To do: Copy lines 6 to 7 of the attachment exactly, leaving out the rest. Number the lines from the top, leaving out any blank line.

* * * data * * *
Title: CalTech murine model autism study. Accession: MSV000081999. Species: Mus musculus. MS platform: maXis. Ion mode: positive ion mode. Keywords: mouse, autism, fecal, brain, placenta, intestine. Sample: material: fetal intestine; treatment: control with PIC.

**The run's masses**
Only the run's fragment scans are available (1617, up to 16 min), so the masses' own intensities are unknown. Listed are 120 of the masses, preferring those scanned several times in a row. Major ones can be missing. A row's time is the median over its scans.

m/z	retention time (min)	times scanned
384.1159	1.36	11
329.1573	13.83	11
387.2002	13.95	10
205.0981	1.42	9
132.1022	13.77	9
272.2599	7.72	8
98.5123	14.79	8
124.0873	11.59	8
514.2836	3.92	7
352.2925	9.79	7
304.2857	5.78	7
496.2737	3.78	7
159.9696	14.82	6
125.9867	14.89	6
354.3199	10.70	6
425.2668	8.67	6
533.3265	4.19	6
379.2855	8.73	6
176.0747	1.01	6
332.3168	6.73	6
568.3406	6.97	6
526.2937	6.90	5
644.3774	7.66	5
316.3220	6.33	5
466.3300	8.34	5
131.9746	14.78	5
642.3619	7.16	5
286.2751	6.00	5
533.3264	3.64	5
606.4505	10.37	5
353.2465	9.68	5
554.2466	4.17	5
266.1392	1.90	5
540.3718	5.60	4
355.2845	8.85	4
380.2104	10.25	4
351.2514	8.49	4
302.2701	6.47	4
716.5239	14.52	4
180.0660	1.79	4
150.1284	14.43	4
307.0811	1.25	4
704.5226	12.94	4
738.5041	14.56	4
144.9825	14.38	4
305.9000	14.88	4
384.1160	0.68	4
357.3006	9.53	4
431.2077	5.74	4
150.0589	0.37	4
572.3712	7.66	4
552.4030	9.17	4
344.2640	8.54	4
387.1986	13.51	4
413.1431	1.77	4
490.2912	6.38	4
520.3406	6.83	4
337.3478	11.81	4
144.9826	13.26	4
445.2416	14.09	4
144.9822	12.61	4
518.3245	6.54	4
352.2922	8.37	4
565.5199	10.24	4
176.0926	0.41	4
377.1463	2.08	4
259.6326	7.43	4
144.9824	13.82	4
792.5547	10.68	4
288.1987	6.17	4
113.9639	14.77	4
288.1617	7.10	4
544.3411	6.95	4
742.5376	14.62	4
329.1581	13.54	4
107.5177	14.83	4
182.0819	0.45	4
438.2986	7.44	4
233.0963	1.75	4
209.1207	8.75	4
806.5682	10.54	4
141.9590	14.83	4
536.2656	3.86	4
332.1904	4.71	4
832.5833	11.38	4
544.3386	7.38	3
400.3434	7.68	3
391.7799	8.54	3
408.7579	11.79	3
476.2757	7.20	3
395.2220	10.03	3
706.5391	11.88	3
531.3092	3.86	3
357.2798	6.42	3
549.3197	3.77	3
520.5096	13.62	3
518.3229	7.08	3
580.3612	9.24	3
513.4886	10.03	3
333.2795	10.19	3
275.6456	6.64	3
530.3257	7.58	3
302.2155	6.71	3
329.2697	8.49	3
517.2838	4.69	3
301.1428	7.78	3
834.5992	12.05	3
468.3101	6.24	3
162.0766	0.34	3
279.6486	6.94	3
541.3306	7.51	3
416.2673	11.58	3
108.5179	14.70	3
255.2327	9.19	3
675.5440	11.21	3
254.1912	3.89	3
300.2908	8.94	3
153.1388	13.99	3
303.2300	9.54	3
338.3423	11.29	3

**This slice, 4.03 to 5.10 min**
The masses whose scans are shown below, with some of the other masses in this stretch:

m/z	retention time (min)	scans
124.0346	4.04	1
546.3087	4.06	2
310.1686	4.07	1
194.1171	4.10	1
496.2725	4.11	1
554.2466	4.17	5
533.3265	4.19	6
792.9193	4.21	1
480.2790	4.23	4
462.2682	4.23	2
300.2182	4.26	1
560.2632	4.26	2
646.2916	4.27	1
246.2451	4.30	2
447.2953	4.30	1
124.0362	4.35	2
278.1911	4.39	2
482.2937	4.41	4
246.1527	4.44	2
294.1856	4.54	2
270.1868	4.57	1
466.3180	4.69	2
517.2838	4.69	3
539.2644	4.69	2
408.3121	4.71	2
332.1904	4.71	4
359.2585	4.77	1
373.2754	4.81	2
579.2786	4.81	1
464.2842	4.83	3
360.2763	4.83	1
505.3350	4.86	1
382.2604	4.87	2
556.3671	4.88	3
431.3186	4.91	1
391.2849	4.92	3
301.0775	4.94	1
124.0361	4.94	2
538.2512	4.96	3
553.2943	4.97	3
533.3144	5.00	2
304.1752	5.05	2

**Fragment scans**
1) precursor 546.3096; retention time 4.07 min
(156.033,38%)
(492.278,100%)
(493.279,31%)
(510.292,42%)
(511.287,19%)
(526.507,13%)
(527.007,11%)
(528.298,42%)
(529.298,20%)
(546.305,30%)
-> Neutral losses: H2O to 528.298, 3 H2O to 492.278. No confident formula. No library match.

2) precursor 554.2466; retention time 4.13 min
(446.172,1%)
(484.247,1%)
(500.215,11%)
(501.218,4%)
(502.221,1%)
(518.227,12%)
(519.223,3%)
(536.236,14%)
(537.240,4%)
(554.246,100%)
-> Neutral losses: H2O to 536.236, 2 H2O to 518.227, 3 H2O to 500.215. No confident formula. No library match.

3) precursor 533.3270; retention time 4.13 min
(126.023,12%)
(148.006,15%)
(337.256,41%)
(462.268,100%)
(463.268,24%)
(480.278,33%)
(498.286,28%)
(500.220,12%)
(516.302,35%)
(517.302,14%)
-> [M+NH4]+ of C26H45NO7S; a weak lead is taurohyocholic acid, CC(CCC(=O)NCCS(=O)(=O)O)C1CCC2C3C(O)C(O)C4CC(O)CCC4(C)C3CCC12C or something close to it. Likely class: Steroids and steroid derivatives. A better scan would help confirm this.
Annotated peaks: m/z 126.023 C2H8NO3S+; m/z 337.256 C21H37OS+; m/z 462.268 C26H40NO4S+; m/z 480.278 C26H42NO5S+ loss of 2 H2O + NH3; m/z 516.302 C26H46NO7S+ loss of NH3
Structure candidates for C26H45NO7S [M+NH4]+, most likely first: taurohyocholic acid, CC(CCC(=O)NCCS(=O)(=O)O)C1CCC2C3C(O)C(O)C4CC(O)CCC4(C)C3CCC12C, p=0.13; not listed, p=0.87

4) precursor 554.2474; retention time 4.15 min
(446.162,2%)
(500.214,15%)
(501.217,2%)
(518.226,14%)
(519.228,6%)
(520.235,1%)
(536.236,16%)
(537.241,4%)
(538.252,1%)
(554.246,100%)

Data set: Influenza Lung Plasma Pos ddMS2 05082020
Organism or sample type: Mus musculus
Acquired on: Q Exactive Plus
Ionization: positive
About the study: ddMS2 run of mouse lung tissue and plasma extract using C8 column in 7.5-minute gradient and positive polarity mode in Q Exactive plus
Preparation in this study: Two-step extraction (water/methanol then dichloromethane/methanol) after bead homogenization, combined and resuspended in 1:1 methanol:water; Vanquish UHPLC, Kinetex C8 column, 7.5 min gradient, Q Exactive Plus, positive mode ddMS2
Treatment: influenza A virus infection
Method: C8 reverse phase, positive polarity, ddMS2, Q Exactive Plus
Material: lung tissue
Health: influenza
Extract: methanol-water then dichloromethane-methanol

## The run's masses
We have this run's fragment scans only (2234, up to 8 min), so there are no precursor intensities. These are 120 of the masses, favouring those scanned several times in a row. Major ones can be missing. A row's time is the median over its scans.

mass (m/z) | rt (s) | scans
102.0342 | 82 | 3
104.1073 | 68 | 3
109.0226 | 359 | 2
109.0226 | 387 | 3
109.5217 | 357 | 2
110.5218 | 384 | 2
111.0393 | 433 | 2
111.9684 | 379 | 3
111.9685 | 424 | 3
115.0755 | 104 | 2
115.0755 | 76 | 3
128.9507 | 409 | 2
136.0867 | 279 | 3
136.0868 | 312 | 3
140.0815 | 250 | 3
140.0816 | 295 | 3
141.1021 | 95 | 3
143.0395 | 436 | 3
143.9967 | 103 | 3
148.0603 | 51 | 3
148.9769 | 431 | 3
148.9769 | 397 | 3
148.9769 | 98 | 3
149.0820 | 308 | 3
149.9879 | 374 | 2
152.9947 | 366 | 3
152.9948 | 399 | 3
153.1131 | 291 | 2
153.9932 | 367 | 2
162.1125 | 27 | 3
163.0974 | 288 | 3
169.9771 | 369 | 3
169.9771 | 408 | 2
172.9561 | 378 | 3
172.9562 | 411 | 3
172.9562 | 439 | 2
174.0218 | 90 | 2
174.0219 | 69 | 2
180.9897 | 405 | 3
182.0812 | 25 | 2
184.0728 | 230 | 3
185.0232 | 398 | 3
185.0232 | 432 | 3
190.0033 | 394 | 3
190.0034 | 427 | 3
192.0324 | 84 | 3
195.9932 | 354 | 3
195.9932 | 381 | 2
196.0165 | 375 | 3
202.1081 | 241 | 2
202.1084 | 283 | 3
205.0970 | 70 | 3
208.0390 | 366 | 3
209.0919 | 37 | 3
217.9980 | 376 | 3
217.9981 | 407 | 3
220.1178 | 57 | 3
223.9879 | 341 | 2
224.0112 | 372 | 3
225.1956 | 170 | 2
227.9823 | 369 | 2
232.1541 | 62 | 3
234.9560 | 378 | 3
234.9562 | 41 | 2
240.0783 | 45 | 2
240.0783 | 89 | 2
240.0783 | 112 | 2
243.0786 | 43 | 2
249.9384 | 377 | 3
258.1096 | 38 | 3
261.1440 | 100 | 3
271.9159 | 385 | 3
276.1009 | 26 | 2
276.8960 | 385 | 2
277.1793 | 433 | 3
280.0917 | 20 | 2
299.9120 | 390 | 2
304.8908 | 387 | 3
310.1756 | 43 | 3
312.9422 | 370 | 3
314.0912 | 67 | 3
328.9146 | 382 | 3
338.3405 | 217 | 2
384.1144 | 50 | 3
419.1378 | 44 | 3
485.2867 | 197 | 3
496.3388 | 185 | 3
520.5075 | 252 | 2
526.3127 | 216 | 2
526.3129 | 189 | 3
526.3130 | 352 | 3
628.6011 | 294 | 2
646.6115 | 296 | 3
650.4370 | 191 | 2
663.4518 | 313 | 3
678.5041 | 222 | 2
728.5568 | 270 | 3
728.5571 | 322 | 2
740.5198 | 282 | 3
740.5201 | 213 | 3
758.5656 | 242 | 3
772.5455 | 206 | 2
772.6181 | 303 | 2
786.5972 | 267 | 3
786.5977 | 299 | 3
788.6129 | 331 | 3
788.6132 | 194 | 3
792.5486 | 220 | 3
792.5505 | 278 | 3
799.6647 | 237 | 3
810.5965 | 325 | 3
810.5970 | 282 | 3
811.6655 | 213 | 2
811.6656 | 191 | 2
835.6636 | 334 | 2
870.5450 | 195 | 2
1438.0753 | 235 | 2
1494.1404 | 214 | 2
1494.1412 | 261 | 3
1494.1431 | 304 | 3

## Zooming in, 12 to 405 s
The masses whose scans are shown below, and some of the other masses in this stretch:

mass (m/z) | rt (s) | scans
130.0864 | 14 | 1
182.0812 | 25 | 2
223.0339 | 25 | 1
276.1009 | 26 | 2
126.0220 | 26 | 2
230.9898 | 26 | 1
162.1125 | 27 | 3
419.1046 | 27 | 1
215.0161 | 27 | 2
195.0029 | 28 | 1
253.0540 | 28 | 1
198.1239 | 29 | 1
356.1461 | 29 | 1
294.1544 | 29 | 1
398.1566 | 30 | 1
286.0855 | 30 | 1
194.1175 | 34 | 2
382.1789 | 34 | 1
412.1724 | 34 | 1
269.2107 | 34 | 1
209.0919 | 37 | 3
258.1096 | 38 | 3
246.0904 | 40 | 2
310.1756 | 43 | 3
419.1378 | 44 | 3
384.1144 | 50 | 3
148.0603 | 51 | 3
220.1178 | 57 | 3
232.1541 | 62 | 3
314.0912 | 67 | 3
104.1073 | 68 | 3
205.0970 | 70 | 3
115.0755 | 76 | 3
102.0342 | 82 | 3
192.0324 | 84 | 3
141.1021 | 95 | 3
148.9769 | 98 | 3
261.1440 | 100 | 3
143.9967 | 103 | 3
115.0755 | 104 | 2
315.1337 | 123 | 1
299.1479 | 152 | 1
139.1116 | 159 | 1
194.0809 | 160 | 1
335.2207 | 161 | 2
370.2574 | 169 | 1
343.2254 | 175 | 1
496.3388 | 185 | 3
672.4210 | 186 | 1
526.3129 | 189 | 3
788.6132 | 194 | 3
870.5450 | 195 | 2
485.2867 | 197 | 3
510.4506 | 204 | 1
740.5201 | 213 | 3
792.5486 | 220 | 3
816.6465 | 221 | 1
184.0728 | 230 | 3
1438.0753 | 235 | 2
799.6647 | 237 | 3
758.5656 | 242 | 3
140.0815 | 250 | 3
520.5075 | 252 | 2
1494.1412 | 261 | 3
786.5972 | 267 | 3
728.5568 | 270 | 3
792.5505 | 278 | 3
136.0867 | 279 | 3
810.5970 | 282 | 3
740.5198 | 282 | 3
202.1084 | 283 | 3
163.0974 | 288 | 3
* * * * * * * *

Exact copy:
329.1573	13.83	11
387.2002	13.95	10